CARBIS BAY, CORNWALL, ENGLAND — The thorny issue of how to handle increasing competition and aggression from China came up as leaders of the world's wealthiest countries gathered Saturday in an English seaside resort, although it remains to be seen how far they will go in standing up for human rights.
Prime Minister Justin Trudeau has faced calls for stronger action on the issue, including from the Opposition Conservatives, who have urged him to press his fellow G7 leaders to take a collective stand against China and push for the relocation of the 2022 Beijing Olympics.
The Associated Press reported that United States President Joe Biden is set to make such a move by asking the G7 leaders to call out China for its use of forced labour practices against ethnic minorities, including Uyghur Muslims.
It cited two senior administration officials, speaking on condition of anonymity, saying the president wants to see the denunciation included in a communique signed between all participating countries when the summit hosted by British Prime Minister Boris Johnson concludes on Sunday.
The G7 leaders also presented an infrastructure plan called "Build Back Better for the World," a name that echoes Biden's presidential campaign slogan but also a phrase used often by the Trudeau Liberals when talking about post-pandemic recovery. The plan calls for spending hundreds of billions of dollars alongside the private sector, while adhering to climate standards and labour practices.
It is designed to compete with China's "Belt and Road Initiative," which launched a network of projects in large parts of the world, primarily Asia and Africa. Critics say China's projects often create massive debt and expose nations to undue influence by Beijing.
Trudeau has been under increasing pressure at home over Canada-China relations, most recently around two scientists at the National Microbiology Lab in Winnipeg who were escorted out of the premises in July 2019. The two scientists, Xiangguo Qiu and her husband, Keding Cheng, were eventually fired in January. The Liberal government has now turned over documents relating to the issue to the National Security and Intelligence Committee of Parliamentarians.
Both Liberal backbenchers and opposition MPs voted back in February in favour of a Conservative motion that labelled China's treatment of Muslim Uyghurs in its Xinjiang province as a genocide. Trudeau and most of his cabinet abstained from the vote.
Stopping short of calling it a genocide, the prime minister has characterized China's treatment of Uyghurs and other ethic minorities as amounting to "systematic human rights abuses."
Canada also joined the United Kingdom, U.S., and European Union in imposing sanctions on Chinese officials over these actions, which it said was supported by "mounting evidence."
Canada's relationship with China has fractured — and under a microscope — since Beijing detained Michael Kovrig and Michael Spavor, two Canadian citizens, days after the arrest of Huawei executive Meng Wanzhou at the Vancouver airport on an extradition request from the United States.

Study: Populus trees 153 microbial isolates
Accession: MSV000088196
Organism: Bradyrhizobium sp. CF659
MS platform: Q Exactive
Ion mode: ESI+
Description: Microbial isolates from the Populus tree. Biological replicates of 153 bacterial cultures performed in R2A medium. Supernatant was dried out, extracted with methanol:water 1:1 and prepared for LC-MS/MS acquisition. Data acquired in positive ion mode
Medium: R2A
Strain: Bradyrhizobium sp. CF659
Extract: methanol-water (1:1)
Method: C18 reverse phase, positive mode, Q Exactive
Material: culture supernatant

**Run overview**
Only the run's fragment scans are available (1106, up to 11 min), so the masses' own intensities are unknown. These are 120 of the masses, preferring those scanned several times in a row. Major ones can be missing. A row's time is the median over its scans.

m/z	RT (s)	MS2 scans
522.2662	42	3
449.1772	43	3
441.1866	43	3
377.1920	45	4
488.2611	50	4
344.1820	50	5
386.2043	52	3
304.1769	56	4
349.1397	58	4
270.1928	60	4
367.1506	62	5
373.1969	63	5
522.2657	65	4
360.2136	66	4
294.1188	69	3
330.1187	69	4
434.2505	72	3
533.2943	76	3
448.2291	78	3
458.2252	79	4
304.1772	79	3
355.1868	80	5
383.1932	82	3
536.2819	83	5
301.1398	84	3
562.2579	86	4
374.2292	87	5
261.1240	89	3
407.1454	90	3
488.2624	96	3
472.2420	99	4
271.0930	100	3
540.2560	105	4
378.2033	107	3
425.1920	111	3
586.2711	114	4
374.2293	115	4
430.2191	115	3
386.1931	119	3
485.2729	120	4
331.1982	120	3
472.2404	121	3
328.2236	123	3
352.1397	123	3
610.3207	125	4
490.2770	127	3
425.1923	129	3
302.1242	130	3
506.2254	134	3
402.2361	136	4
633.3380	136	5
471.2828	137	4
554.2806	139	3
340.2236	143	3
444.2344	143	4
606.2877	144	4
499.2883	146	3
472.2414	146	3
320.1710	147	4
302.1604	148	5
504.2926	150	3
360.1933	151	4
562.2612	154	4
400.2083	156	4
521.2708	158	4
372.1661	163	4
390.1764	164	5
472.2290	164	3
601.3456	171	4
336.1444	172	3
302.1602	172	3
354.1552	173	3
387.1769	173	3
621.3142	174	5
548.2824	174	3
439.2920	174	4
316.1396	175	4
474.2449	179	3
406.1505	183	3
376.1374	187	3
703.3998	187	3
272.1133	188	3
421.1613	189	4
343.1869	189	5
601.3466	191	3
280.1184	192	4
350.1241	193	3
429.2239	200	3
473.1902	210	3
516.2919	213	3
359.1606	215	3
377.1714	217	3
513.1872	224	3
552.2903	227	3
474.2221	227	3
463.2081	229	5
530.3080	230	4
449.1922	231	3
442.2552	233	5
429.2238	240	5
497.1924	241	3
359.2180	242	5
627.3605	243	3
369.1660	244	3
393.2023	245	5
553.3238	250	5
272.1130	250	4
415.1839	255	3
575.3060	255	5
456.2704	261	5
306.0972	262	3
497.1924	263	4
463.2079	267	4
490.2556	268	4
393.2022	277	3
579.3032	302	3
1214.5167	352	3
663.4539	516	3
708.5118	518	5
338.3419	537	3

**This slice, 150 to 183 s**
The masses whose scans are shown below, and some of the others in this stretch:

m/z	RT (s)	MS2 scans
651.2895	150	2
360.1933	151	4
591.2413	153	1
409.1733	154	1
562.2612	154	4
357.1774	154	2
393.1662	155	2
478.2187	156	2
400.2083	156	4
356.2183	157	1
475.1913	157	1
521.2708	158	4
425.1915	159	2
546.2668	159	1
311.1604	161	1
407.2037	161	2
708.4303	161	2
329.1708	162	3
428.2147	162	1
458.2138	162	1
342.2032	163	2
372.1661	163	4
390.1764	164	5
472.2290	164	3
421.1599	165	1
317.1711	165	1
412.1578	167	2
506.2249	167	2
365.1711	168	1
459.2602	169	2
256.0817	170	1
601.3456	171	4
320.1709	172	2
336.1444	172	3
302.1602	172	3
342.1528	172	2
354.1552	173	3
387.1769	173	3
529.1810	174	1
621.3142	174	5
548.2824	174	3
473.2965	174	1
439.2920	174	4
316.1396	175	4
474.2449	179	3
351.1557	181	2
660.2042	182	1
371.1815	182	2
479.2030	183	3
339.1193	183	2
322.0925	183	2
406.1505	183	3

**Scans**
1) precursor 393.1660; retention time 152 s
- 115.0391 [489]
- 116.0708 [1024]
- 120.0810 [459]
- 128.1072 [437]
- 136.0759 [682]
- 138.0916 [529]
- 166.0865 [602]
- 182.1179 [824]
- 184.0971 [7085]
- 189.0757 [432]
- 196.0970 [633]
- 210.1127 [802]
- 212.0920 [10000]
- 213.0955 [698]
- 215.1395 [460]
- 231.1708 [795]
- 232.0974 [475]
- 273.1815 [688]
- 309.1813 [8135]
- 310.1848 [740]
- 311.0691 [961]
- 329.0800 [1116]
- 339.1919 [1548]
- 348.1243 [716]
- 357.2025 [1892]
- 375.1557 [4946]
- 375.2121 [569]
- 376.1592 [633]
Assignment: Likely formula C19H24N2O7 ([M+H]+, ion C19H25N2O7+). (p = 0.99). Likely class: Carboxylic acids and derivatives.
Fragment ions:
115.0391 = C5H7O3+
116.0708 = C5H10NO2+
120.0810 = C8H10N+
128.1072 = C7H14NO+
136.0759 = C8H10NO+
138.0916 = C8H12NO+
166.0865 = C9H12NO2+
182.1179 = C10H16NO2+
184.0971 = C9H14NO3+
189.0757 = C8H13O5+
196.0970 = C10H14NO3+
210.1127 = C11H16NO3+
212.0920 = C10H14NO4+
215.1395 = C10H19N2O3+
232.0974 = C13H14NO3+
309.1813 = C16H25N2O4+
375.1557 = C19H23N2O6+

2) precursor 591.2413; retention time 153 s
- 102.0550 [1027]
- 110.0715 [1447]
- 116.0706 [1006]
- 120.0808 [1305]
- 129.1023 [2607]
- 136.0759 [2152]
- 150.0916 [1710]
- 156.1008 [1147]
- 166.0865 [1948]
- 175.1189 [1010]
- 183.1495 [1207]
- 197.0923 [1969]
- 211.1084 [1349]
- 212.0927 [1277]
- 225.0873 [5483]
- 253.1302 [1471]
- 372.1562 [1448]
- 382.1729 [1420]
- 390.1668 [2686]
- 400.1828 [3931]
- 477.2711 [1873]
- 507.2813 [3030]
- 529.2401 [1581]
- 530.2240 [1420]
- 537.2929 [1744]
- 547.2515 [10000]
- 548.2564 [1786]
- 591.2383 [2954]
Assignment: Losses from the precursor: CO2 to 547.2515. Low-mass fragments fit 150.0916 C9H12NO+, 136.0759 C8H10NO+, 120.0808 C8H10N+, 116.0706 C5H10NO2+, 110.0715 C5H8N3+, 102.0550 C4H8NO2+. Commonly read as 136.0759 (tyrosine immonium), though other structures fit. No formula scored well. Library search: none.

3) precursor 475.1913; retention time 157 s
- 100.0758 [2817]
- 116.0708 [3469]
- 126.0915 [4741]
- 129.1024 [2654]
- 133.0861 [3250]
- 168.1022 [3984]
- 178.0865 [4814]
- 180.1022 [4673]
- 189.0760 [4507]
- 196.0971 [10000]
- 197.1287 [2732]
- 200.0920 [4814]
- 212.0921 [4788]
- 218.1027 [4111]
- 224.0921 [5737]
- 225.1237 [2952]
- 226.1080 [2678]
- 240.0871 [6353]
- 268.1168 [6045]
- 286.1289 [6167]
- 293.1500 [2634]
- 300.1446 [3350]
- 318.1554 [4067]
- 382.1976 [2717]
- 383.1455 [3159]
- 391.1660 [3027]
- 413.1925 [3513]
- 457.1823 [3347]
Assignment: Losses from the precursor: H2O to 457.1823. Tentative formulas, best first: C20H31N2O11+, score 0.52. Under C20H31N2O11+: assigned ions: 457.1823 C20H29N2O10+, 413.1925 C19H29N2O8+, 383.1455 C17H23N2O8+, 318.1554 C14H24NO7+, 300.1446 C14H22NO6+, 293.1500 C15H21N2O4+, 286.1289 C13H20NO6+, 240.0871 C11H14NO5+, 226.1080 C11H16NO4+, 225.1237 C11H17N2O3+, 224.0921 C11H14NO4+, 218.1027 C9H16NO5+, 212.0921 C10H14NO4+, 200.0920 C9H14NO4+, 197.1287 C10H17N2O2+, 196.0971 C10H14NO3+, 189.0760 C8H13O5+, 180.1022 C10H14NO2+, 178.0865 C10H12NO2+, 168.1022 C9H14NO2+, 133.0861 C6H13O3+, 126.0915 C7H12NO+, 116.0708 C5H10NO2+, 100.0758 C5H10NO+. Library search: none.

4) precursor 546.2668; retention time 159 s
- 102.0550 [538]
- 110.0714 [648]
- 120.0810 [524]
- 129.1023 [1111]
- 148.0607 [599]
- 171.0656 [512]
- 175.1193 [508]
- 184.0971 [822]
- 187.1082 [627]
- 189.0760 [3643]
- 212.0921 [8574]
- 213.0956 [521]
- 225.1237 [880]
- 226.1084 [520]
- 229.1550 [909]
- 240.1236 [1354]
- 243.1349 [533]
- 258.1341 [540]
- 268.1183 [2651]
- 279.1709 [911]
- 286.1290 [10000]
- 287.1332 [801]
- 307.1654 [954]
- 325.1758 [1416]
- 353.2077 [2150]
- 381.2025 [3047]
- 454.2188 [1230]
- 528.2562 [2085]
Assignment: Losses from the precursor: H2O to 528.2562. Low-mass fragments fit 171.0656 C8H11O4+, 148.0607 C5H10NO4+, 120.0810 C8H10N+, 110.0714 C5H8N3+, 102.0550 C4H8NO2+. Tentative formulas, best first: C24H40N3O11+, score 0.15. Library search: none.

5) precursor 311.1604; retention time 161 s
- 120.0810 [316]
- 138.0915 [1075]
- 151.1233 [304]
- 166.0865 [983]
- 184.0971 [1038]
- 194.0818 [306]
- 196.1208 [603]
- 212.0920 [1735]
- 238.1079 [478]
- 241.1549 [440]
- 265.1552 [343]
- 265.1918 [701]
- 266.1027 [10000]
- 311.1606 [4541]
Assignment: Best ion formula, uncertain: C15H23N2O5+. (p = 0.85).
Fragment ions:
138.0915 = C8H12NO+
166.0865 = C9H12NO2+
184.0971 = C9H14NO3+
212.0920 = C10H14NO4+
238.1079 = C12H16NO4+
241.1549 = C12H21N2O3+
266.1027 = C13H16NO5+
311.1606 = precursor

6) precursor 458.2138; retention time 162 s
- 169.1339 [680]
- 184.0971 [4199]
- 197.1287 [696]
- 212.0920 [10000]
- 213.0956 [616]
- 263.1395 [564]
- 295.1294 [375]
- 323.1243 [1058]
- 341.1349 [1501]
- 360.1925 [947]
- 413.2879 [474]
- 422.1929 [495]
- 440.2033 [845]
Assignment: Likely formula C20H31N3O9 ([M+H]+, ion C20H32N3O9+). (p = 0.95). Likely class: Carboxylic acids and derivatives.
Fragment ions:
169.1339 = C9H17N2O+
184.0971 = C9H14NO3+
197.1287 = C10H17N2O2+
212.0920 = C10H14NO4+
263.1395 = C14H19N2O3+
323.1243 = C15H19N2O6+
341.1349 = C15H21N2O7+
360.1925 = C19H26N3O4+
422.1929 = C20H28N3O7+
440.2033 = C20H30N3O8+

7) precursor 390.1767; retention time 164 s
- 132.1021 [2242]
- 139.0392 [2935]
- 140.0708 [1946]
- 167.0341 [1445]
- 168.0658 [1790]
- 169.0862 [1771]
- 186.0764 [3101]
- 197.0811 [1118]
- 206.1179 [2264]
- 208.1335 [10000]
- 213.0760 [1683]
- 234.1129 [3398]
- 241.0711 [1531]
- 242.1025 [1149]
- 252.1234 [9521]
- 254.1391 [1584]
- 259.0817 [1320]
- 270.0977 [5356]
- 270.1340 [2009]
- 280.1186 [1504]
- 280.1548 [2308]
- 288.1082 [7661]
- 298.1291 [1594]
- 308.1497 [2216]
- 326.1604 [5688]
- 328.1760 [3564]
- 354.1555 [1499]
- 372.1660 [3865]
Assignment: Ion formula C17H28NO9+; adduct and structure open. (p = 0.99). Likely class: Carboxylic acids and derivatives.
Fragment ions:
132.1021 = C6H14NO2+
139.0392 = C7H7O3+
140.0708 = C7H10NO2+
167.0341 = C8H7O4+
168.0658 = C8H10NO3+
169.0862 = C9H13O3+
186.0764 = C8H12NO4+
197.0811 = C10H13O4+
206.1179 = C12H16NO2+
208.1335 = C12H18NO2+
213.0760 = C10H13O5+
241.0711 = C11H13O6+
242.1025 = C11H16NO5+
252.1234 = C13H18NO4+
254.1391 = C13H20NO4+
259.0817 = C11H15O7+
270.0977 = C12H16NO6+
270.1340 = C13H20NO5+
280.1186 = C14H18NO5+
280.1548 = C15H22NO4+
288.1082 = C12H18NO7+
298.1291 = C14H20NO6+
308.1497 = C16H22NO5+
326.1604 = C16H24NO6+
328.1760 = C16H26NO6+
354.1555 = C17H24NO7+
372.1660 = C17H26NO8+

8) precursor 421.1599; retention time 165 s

Trudeau has said officials are working hard to get both men home and views their detention as a retaliatory pressure tactic from China over Meng's arrest.
Canada is also under pressure to decide how much longer to keep the border with the U.S. largely closed as more of its population is getting vaccinated against COVID-19.
Speaking on condition of anonymity to reporters on the trip, a federal official said Trudeau and Biden discussed the border when they talked on the side of another session with G7 leaders.
The two leaders talked about the steps both countries are considering to "cautiously" and "gradually" make changes to the border closure, the official said.
The Canada-U.S. border has been closed to non-essential travel for more than a year after an agreement was struck between both countries in hopes to keep COVID-19 from spreading.
Trudeau and Biden also talked about China, and the work happening to get Kovrig and Spavor released, according to the official.
Canada's prime minister started the second day of his summit bumping elbows and smiling for the cameras with French President Emanuel Macron ahead of the pair's bilateral meeting.
A readout from Trudeau's office said they agreed to collaborate on a list of initiatives, from developing cultural exchanges and making new commitments to promoting gender equality, particularly in the economic recovery from COVID-19.
He also met with Italian Prime Minister Mario Draghi and German Chancellor Angela Merkel.
Next to Merkel, who doesn't plan to seek re-election after her current term in office expires, Trudeau is the second-longest serving leader out of his G7 colleagues.
This report by The Canadian Press was first published June 12, 2021.
— With files from The Associated Press
Stephanie Taylor, The Canadian Press